But the media isn’t talking about any of that. Well, on the margins, a little, quietly — but not really.
Distinguished former journalist Jim Parker summed it up well on Twitter this morning:
Yes, this is just a typical “pile-on”, where the media smell blood in the water and thrash around until they reach fever pitch. They drag the mob along, making every ill-informed and gullible person see, vividly, just exactly who the monster is and forget about anything else. Anything else at all. Truth, moderation, perspective, context — all those things go right out the window, as the media, public and opposing politicians firstly throw their arms up in the air in a sanctimonious display of moral panic — and then fall upon their victim in a vicious and unrestrained shark-like feeding frenzy.
But here’s the kicker. Dastyari did nothing illegal. He didn’t break any rules — not as they currently stand, anyway. He did declare the donation. A gift for a relatively small amount. I’m not sure how many favours $1,670 gets you as a donor on the free market of Australian politics, but I can’t imagine it would be many. The whole “scandal” would appear to be little more than a political beat-up. And one, moreover, with a distasteful whiff of anti-Chinese bigotry. A storm in a green tea cup, you might say.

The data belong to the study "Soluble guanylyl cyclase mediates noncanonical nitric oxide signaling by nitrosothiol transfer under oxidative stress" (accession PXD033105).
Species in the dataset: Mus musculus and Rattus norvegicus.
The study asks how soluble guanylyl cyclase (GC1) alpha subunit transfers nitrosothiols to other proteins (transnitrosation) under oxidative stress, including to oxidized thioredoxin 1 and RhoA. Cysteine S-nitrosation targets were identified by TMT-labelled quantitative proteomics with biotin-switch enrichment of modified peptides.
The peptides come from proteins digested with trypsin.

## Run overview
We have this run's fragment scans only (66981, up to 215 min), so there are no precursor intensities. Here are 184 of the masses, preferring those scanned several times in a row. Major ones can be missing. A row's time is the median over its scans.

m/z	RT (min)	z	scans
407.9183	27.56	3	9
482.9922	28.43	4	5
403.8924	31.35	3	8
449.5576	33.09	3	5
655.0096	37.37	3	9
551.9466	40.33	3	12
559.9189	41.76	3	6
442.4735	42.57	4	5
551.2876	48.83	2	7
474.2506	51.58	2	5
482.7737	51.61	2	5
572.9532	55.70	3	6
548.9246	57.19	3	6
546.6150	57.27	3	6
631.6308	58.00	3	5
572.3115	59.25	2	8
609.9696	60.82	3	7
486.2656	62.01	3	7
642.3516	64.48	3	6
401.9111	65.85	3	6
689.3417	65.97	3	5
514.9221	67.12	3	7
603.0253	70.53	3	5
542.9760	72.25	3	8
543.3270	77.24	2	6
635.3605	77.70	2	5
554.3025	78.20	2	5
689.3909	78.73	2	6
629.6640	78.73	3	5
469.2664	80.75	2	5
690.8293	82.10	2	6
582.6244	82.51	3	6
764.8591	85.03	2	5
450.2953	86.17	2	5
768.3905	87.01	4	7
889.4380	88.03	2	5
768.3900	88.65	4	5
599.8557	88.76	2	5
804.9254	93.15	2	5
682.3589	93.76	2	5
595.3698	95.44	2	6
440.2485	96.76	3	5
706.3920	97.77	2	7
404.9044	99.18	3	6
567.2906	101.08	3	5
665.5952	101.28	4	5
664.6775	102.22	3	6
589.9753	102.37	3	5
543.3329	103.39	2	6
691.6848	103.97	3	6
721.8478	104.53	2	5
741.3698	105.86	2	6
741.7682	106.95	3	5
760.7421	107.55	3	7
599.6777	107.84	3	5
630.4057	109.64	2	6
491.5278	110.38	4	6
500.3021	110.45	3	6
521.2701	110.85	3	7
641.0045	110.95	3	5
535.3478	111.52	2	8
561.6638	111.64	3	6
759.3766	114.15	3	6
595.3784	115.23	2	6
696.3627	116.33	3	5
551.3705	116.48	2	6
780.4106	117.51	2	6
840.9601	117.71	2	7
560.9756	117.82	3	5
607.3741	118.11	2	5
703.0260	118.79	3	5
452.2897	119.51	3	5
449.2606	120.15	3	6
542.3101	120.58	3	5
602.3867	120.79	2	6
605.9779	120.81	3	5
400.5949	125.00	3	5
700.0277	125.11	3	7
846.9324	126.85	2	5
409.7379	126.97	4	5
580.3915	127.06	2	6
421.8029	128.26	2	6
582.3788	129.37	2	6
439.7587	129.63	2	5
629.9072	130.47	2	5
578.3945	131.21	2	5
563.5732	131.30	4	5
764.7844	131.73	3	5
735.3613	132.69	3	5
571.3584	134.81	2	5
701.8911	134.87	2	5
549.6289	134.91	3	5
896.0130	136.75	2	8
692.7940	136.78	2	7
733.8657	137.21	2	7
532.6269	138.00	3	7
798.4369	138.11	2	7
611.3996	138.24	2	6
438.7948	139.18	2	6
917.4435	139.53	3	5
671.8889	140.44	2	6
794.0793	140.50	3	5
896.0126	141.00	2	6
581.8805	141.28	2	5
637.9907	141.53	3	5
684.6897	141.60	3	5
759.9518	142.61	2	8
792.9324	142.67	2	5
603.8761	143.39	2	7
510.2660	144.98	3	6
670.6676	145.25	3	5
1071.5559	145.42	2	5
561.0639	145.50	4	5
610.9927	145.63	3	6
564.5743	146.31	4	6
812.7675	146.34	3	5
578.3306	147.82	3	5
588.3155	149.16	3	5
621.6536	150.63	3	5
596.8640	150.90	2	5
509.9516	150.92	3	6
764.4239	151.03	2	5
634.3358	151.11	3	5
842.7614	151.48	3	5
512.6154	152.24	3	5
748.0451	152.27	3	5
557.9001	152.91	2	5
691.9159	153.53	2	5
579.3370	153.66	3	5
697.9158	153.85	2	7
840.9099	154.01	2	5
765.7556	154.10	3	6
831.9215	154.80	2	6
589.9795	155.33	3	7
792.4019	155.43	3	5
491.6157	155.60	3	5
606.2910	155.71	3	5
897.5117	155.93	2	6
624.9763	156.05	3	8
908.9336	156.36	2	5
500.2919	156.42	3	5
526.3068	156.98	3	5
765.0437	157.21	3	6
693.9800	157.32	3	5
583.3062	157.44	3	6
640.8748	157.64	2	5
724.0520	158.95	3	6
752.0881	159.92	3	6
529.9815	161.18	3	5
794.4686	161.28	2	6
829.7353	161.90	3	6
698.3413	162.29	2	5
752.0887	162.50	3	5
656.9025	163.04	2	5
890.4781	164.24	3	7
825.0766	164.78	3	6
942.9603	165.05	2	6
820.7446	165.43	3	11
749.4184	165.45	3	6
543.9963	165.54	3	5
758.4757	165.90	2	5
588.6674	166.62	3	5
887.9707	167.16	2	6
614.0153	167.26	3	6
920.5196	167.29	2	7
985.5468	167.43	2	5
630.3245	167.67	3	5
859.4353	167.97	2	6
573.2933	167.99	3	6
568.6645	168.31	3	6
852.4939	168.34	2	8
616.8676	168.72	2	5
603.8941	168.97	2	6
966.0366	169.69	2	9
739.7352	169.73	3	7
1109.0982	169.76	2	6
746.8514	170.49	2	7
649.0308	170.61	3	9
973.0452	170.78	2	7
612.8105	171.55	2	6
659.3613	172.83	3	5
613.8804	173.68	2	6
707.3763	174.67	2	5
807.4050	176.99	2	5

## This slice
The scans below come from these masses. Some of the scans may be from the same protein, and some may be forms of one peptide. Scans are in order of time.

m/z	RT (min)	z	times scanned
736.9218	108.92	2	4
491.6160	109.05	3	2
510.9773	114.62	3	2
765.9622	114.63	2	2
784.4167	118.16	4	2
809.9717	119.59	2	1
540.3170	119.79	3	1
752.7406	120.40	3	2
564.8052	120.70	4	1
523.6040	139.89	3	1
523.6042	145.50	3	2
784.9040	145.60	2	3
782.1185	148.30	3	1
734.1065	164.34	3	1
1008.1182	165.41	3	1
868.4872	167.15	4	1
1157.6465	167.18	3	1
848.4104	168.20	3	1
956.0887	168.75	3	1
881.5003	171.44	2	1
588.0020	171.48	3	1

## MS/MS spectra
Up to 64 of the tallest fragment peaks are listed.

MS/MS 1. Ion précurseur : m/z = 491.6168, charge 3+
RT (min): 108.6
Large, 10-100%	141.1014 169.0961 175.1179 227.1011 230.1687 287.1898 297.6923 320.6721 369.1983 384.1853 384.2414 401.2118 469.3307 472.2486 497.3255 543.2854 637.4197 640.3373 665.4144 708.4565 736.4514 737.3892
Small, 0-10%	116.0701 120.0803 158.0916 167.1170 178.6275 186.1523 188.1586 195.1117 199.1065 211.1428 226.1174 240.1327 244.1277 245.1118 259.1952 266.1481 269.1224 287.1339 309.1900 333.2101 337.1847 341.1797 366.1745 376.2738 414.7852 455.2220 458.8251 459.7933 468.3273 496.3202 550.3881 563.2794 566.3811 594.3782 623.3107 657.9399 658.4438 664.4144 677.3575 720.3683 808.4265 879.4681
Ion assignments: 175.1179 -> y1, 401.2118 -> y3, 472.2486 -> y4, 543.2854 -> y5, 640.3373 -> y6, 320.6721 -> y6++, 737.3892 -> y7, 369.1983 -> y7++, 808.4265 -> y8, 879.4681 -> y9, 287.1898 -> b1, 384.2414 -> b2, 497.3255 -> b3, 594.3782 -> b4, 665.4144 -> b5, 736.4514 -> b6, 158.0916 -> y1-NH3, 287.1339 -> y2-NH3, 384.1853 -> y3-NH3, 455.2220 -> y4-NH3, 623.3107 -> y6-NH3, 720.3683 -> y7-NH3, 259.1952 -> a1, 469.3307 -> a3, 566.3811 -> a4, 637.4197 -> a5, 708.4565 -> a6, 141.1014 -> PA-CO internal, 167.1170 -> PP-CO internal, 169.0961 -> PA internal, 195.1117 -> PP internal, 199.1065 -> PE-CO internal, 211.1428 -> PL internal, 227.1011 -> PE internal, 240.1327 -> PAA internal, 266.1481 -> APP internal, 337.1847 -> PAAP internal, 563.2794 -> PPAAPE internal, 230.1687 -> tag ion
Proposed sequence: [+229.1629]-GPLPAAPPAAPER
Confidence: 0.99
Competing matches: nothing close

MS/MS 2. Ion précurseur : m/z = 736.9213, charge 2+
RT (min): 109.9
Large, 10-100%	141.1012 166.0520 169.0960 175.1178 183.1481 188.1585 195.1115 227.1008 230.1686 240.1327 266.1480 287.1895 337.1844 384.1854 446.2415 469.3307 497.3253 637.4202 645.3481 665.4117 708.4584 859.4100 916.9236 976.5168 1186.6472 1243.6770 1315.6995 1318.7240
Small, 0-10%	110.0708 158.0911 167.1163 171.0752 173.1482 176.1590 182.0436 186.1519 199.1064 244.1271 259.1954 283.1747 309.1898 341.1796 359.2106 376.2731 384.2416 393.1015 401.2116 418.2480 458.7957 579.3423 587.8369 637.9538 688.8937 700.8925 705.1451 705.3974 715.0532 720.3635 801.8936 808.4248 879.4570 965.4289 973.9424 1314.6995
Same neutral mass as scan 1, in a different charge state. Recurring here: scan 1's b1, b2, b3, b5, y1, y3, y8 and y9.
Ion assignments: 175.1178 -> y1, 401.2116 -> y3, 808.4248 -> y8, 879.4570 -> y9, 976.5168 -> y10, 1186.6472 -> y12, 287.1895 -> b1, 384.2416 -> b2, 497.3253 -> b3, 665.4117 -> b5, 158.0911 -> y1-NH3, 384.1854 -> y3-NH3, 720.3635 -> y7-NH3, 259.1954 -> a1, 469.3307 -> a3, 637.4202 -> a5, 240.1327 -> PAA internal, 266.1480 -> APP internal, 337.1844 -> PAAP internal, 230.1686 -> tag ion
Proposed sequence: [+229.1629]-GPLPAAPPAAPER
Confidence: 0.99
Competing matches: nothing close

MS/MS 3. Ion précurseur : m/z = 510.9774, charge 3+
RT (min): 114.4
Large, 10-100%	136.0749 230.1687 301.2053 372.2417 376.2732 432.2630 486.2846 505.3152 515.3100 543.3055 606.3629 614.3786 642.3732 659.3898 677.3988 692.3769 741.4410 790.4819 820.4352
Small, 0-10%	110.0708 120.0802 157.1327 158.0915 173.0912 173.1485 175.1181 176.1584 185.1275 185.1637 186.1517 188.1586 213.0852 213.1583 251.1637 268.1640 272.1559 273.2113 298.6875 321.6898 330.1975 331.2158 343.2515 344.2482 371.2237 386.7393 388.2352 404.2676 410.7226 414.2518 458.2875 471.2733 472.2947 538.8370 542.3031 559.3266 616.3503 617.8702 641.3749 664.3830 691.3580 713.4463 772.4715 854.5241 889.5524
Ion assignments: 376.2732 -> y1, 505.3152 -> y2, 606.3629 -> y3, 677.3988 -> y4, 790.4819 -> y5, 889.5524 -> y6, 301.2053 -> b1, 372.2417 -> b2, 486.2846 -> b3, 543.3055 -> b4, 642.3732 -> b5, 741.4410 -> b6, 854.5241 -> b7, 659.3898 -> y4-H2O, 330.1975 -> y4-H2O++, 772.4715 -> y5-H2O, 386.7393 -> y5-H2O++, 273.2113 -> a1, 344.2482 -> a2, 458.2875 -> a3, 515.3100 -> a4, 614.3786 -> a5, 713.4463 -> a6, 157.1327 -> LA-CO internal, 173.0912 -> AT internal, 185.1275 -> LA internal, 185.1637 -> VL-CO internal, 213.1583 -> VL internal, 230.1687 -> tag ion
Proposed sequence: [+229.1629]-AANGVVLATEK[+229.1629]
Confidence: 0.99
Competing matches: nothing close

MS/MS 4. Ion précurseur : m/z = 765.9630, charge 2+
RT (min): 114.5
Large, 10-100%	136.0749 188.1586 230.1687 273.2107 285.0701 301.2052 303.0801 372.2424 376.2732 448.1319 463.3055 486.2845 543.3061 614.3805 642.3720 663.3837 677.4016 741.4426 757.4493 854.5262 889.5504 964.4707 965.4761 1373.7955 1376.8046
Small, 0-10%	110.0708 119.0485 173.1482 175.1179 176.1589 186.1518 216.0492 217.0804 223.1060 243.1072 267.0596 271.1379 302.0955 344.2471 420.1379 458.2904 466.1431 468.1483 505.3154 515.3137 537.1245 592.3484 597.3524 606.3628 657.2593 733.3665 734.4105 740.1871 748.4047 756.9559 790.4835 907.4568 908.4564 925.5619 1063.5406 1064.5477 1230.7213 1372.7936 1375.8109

So why are they going after Dastyari when, for instance, a Chinese businessman with links to Foreign Minister Julie Bishop gave over half a million dollars to the WA branch of the Liberal Party — even though his business doesn’t even operate in Western Australia? Could it be because Dastyari has been the main one advocating for corporations to start paying their taxes? Speaking out against rich people like Malcolm Turnbull dodging tax through Cayman Island tax avoidance schemes? Had been the main proponent for a banking royal commission? Had said in February, in a “fiery speech”, ten big corporations had taken control of Australian politics?
Is it possible that the big corporations he talked about – the ones who donate large sums to the Liberal Party and really run Australia – have decided that Dastyari must be punished? Preferably sacked and silenced, but at the very least discredited?
And, of course, it has given Turnbull, humiliated last week in Parliament and beset upon by even his own side, some cover from which to attack the Opposition.
How very, very convenient.
You can follow Dave Donovan on Twitter @davrosz. Independent Australia supporters and members can also listen to managing editor Dave Donovan in his weekly podcasts in IA’s Member’s Only Area. In the most recent podcast, Dave speaks to Dr Evan Jones about political and financial corruption.